Another important point about the Graham-Cassidy plan: The abrupt elimination of federal health care funding for block grants to the states in 2027 doesn’t have to be in the bill, the Center on Budget and Policy Priorities says in a new report.
Authors David Kamin and Richard Kogin take issue with two claims the bill’s sponsors have made in defending the funding cliff: First, that it’s necessary in order to unlock the procedural method known as reconciliation that Republicans want to use to pass the bill without Democratic votes. Second, that it doesn’t really matter because Congress will reauthorize funding for the block grants before they expire. “The first claim is false, the second highly misleading,” the CBPP authors charge.
On the first point, the authors explain that the block grants could be made permanent because reconciliation requires that legislation not add to the deficit beyond the 10-year budget window. The Graham-Cassidy bill meets that test “since its cuts to health care funding are deeper than its tax cuts, whether or not the block grant continues.”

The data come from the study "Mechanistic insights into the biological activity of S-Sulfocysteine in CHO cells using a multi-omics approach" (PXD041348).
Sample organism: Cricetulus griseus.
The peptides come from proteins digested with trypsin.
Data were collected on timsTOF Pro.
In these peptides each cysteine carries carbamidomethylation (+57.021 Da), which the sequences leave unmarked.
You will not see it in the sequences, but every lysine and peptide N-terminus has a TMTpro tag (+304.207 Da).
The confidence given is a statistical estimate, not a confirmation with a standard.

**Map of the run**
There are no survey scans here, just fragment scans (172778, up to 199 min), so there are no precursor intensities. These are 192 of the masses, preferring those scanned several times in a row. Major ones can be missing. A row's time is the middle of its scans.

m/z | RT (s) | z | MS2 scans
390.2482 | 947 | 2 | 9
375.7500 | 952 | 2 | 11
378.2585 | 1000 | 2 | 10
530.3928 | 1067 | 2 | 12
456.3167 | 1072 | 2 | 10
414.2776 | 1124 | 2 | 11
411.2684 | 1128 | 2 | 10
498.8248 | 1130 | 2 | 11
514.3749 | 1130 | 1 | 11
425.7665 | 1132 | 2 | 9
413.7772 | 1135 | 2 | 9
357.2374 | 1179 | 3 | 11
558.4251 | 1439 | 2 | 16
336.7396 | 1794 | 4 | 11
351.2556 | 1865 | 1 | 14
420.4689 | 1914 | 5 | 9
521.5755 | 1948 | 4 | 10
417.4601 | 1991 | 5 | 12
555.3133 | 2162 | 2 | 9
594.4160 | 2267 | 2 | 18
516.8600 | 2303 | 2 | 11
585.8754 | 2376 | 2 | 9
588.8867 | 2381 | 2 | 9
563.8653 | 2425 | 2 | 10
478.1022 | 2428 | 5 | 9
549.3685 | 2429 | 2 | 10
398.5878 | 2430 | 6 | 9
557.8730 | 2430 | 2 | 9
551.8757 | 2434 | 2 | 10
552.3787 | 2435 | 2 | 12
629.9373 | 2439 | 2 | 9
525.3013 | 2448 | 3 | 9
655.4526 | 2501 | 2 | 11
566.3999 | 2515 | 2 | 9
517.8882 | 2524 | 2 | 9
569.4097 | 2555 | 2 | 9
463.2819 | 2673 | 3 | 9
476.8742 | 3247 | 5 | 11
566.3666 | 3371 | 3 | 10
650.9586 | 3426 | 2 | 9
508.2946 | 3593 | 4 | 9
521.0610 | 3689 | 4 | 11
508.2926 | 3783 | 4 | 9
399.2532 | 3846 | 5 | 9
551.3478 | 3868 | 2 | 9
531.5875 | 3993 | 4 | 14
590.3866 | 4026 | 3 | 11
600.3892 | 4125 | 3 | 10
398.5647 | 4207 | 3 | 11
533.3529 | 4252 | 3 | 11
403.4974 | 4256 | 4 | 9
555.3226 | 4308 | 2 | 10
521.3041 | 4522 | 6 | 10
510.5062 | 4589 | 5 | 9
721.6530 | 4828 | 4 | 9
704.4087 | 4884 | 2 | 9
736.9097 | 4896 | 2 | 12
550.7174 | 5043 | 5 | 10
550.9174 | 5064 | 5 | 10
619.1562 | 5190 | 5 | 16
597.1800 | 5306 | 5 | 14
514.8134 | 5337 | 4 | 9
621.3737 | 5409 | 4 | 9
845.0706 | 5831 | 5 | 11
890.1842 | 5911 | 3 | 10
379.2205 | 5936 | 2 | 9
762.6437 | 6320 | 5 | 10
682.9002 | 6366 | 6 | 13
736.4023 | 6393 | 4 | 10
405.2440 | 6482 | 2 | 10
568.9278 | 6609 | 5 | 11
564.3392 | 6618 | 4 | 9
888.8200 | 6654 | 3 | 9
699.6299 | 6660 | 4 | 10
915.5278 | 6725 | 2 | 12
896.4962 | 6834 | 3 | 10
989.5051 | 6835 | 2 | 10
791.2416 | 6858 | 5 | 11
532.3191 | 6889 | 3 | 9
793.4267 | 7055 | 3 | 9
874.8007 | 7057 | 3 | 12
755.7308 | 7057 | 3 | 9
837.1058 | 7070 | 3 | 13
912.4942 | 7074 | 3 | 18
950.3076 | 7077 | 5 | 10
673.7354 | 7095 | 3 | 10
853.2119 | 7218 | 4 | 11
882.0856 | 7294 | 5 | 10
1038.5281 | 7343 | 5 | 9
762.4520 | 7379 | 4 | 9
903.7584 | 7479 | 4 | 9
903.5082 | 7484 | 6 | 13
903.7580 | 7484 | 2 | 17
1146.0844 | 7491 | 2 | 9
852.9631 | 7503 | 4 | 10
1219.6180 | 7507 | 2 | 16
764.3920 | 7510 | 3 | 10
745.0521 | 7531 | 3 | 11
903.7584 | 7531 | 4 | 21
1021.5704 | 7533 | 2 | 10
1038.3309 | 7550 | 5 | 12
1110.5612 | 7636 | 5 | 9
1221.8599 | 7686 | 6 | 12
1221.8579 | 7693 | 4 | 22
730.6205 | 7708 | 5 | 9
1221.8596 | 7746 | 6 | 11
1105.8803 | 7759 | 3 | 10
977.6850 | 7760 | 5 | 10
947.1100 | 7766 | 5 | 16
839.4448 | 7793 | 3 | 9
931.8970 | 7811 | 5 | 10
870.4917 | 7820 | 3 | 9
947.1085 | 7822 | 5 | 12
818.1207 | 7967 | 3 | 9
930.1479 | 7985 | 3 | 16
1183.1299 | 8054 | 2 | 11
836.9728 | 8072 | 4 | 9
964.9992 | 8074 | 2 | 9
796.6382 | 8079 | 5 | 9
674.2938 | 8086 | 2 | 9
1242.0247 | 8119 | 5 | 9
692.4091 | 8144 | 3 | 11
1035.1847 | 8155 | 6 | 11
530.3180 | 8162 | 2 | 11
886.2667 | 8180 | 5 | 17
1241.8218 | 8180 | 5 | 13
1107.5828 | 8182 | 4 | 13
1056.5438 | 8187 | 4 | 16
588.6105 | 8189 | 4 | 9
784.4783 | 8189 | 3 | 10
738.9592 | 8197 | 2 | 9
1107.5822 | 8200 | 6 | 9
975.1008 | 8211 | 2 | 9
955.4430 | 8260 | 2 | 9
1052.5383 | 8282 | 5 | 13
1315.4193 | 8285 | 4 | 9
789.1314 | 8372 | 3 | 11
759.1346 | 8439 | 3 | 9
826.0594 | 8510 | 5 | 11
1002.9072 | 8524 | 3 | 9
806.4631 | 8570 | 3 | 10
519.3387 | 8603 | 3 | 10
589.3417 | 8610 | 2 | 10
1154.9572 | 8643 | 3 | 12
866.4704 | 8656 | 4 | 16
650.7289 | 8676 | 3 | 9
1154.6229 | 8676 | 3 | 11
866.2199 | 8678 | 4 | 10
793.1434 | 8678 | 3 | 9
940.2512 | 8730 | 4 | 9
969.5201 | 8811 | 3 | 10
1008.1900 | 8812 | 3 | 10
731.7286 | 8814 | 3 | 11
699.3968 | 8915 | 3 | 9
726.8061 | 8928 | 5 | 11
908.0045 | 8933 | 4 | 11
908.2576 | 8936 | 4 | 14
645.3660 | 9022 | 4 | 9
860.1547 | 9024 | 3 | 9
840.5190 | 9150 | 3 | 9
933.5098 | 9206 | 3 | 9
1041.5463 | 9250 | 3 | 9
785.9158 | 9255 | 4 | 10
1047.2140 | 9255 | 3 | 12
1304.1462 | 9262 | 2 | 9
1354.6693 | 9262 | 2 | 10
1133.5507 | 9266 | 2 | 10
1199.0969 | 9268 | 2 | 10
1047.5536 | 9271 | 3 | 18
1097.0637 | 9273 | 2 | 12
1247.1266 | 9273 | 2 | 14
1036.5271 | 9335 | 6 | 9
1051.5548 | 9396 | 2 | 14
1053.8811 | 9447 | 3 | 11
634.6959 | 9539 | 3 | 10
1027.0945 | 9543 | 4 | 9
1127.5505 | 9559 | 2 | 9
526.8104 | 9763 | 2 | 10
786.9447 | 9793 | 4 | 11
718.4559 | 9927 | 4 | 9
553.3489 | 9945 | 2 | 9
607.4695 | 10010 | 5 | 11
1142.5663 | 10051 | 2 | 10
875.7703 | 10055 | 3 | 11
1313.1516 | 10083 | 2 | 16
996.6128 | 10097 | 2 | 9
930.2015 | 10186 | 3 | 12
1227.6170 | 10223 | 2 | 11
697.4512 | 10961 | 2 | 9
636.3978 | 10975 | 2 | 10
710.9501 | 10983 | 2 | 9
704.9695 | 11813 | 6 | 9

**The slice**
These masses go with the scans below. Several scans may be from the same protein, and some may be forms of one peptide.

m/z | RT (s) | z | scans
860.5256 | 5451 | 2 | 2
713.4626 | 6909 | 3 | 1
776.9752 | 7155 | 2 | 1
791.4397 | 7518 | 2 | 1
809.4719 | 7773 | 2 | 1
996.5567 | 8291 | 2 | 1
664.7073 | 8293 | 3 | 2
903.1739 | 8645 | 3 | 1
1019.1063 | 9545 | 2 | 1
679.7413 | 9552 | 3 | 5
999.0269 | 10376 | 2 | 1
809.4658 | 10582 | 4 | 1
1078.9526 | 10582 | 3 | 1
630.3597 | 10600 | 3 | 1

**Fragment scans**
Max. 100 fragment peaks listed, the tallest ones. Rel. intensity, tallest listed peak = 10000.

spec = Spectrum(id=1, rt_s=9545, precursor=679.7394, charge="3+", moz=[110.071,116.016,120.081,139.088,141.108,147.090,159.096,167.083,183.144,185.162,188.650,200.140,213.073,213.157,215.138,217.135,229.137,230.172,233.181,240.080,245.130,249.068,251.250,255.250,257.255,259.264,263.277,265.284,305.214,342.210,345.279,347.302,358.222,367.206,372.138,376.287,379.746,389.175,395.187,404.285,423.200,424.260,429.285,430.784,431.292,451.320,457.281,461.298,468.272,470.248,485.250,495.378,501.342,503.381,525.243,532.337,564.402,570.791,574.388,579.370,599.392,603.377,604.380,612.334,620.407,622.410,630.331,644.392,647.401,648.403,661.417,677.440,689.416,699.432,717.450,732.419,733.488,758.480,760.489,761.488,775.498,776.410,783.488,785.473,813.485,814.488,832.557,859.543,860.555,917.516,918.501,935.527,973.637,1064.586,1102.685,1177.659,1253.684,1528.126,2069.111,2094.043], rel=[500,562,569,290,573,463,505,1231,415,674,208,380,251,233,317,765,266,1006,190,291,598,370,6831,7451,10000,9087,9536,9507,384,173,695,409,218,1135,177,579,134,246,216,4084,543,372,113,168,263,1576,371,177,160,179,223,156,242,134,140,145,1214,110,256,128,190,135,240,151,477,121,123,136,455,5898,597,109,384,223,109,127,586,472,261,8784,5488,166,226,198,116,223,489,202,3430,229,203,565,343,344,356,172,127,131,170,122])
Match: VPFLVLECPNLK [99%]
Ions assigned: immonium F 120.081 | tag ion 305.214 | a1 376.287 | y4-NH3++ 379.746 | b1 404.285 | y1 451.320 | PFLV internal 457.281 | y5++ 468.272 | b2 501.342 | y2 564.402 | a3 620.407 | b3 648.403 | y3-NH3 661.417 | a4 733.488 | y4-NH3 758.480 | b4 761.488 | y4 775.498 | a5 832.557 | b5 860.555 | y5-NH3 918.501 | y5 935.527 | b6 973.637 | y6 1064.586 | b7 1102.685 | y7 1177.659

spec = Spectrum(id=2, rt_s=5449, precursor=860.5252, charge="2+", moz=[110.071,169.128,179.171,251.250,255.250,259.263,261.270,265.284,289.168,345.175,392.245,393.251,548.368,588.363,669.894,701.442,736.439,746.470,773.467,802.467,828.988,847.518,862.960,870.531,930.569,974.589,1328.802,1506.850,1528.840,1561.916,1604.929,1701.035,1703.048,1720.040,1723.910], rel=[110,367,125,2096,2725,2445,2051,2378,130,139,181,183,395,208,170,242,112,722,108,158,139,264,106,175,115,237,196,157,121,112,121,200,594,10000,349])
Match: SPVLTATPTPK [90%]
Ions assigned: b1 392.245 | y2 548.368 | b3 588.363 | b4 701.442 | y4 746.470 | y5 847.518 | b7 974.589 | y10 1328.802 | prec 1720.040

On the second point, they warn that, even if Congress were to reauthorize funding for the block grants, the uncertainty surrounding the decision is likely to have consequences before 2027. States might pull back on programs to expand coverage, insurers might drop out, and health care providers might hold off on new hires or investments.
At the same time, the authors write that the budget baseline would suddenly be lower once the block grants expire, making it harder to renew the funding. Lawmakers would have to scale back the grants or come up with hundreds of billions of dollars in additional offsetting cost cuts.
And they suggest one other reason the legislation may have been written to have the federal funding end: Lowering the budget baseline and showing smaller deficits for 2027 and beyond could make it easier to push through the tax cuts Republicans are pursuing. “In this way, policymakers could essentially use health cuts to finance tax cuts, even if they are not packaged together in the same bill.”